From Engineer to Author
K.T Lee: Founder of The Calculated Series
I was fascinated by the space program even before I fully realized what engineers did for a living. Funnily enough, I didn’t dream of becoming an astronaut – I just wanted to design, build, and problem solve at NASA. While I ultimately landed in a very fulfilling career in medical devices, it was the spark of wonder at what engineering made possible that made me want to pursue a STEM career.
I was the first engineer in my immediate family. I didn’t really understand what being an engineer truly entailed - I just knew I wanted to solve big problems and liked math and science. Everyone around me assured me engineering fit the bill. They were definitely right but it took me some time to figure it out what my place in the industry was going to be. One great thing about writing fiction with a STEM twist is that it gives me the chance to paint an entertaining picture of the ways science and engineering are a part of everyday life for all readers. Similar to pursuing a career in engineering, releasing my books came with a lot of unknowns. I had to go beyond writing an entertaining story and learn how to market these books that step outside of genre expectations and introduce characters less commonly spotted in literature. I needed every bit of the determination I’d honed while pursuing a career in engineering to step outside my comfort zone and become a published author.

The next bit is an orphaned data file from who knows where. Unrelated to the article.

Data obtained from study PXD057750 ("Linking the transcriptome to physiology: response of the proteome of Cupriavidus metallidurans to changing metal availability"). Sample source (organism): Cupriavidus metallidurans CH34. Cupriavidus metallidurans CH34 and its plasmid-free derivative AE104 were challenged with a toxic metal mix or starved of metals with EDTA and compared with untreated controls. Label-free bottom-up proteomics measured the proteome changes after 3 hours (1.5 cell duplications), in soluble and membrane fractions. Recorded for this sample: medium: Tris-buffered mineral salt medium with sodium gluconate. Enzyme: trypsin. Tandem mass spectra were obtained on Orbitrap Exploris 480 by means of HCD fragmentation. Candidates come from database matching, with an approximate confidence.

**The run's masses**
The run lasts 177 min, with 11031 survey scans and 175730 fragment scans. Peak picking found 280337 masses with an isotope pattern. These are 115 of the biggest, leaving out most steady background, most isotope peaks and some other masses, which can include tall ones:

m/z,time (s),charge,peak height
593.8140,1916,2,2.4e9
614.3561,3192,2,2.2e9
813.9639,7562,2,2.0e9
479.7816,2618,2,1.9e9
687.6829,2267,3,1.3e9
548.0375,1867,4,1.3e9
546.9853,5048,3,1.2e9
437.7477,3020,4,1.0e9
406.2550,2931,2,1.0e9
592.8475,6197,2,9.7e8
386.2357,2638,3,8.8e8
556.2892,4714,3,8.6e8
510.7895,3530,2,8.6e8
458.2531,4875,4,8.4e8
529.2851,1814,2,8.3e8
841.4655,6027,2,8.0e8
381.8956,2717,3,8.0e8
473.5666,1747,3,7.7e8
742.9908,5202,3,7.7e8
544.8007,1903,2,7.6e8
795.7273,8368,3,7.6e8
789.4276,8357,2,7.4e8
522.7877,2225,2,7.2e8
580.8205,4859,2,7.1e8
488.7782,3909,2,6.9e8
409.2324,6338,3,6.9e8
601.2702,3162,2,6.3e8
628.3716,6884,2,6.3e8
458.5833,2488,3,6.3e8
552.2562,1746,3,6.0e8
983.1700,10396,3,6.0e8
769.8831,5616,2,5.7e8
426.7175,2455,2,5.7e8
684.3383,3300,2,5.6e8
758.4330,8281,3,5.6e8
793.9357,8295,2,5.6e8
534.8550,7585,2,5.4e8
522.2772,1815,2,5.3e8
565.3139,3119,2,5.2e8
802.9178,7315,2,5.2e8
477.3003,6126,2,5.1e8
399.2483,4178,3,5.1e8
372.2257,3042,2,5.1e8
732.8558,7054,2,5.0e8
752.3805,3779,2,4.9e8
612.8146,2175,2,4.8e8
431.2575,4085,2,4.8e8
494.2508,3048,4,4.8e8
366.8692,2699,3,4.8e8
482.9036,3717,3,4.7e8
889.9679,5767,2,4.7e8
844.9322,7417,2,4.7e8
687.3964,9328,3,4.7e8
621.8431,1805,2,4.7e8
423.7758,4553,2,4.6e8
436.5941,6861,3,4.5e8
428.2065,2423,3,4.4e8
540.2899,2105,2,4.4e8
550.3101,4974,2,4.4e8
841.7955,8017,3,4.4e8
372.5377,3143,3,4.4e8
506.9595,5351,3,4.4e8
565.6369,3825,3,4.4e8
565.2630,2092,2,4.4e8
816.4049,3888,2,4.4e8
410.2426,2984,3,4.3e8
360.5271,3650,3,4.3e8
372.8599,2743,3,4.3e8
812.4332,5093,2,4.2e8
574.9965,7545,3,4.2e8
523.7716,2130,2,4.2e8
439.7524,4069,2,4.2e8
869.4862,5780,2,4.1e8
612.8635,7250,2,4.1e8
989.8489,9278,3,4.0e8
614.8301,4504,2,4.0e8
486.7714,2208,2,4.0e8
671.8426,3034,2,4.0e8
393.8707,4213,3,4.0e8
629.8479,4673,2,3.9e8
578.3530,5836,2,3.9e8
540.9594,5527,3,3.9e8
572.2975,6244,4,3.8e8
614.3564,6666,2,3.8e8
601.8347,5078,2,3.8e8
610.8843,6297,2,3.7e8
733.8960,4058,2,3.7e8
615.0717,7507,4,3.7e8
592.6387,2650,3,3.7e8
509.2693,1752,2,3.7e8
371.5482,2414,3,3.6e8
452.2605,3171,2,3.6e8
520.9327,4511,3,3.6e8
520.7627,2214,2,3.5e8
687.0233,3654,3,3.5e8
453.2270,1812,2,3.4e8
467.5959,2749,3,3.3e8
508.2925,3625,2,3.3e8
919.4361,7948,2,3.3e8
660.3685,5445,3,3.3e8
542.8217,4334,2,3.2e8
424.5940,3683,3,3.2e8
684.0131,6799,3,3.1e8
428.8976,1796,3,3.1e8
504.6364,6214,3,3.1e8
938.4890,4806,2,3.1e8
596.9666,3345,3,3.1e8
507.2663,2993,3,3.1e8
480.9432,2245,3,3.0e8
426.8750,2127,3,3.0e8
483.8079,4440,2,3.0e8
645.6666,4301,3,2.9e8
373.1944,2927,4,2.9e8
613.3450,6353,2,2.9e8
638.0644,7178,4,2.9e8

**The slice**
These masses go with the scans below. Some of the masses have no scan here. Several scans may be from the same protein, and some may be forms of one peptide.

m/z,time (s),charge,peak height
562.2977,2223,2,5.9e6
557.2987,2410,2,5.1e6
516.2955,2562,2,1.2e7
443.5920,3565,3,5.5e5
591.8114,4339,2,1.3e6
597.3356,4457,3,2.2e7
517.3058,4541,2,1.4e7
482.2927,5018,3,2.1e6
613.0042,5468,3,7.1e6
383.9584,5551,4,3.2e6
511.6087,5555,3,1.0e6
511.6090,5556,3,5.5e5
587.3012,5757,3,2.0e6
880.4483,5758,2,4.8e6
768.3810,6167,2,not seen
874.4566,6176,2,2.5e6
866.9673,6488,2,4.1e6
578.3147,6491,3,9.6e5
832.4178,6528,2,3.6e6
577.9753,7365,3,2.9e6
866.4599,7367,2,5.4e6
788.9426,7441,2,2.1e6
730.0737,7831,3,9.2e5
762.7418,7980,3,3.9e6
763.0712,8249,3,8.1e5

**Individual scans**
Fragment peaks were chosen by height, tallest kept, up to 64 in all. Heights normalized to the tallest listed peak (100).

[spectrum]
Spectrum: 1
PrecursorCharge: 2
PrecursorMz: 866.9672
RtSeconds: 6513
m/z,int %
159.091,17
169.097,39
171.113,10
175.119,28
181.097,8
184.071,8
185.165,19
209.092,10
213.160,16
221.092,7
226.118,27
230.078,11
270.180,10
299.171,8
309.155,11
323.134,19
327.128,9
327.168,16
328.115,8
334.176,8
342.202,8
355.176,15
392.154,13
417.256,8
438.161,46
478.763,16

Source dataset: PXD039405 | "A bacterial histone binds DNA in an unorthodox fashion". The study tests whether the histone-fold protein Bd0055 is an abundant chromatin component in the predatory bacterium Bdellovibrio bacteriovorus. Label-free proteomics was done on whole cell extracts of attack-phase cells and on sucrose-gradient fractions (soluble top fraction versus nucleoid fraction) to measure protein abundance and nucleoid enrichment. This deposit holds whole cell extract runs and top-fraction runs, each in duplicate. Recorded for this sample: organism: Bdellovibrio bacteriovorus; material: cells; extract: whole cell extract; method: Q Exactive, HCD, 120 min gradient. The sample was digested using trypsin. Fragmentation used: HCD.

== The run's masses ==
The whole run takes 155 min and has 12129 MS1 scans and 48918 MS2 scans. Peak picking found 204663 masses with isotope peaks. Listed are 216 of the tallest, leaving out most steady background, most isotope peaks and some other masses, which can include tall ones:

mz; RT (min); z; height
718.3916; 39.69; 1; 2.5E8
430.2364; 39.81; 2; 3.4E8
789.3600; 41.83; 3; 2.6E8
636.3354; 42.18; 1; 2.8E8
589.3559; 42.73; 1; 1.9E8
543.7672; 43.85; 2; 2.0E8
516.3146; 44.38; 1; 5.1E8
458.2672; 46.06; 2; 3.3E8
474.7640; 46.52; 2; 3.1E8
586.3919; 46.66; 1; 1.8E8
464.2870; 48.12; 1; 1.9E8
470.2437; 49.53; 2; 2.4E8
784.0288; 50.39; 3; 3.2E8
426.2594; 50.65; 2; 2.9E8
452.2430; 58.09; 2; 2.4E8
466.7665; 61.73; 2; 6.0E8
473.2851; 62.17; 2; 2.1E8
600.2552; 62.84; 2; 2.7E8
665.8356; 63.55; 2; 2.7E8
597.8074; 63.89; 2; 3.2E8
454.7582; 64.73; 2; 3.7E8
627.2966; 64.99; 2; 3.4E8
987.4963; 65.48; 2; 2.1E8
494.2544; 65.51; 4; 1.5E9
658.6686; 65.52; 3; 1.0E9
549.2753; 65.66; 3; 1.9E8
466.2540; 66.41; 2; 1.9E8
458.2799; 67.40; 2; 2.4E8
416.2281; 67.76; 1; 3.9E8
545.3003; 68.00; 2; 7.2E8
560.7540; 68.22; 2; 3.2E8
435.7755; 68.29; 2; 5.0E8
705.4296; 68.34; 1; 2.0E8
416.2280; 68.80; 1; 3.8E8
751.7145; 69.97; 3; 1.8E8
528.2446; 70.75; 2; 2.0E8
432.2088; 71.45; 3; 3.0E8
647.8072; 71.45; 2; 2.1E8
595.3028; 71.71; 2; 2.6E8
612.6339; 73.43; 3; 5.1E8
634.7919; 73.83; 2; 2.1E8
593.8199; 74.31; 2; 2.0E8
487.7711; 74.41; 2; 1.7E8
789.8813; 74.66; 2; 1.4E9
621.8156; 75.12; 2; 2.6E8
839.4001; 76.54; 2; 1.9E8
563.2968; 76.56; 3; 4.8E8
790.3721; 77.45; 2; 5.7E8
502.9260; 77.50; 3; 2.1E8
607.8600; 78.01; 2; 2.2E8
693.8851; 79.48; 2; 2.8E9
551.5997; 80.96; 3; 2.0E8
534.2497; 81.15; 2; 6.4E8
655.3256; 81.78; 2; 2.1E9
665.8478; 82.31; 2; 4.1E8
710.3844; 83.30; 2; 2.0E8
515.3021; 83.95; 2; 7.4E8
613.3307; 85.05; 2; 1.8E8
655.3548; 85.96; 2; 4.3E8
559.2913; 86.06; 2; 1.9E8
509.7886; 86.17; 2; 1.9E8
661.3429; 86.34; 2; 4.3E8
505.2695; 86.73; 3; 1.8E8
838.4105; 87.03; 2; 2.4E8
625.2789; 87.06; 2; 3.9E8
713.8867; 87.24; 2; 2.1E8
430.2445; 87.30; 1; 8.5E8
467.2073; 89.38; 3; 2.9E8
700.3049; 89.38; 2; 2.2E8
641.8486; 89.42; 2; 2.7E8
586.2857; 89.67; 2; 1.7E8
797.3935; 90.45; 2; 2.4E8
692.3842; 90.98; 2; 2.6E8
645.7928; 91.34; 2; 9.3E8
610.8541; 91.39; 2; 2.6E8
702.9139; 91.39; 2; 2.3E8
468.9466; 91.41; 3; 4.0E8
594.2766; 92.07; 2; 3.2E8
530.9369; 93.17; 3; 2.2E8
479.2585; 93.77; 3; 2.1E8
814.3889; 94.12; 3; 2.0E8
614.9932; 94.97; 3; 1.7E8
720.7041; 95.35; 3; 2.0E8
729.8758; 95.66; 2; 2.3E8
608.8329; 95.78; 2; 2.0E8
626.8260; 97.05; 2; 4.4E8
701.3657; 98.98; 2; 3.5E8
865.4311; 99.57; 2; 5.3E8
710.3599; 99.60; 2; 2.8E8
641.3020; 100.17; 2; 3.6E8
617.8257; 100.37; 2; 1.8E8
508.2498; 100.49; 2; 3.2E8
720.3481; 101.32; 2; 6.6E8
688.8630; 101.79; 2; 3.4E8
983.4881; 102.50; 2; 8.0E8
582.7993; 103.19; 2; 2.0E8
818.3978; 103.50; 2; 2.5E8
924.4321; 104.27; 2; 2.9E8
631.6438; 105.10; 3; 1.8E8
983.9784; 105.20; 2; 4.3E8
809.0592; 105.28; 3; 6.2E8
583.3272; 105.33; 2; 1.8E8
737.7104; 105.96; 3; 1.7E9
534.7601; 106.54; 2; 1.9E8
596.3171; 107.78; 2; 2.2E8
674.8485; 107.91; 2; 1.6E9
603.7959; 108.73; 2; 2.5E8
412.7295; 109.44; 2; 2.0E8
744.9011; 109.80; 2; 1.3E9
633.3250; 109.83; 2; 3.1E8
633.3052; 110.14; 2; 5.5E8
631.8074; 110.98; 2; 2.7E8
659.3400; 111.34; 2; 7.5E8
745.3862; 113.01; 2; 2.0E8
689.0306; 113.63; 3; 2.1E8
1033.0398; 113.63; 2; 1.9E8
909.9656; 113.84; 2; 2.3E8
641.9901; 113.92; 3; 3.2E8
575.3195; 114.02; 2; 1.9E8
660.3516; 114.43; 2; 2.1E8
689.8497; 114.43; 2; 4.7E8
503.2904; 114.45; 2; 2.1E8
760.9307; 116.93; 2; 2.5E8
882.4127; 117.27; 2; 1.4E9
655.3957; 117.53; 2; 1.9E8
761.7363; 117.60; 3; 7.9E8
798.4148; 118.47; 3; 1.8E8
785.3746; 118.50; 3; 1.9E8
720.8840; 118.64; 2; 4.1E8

Sometimes we spend so much time trying to blend in that we forget that having a team filled with people who have different backgrounds, experiences, and approaches can help supercharge creativity and results. Most importantly, I finally realized that there’s no one right way to be in STEM – if you like fashion, awesome. If it’s not your thing, that’s ok. If you love Star Trek, that’s fantastic. If you’d rather watch The Great British Bake-Off (full disclosure – this is me. I’ve seen every episode), that doesn’t make you less of an engineer. Our differences are what make teams - and life - interesting.
Over the years, a big change in my career has been to my outlook. I’m an extroverted engineer and I'm incredibly passionate about my work. I get energized when thinking about big ideas and I love talking to people about them. Because I didn’t fit my own idea of what a “typical” engineer was like, I was pretty self-conscious about my personality and approach in the early stages of my career. It took me some time to realize that my differences were my strengths. My outgoing nature and enthusiastic personality are assests when working with other teams and connecting ideas, a critical skill on engineering teams.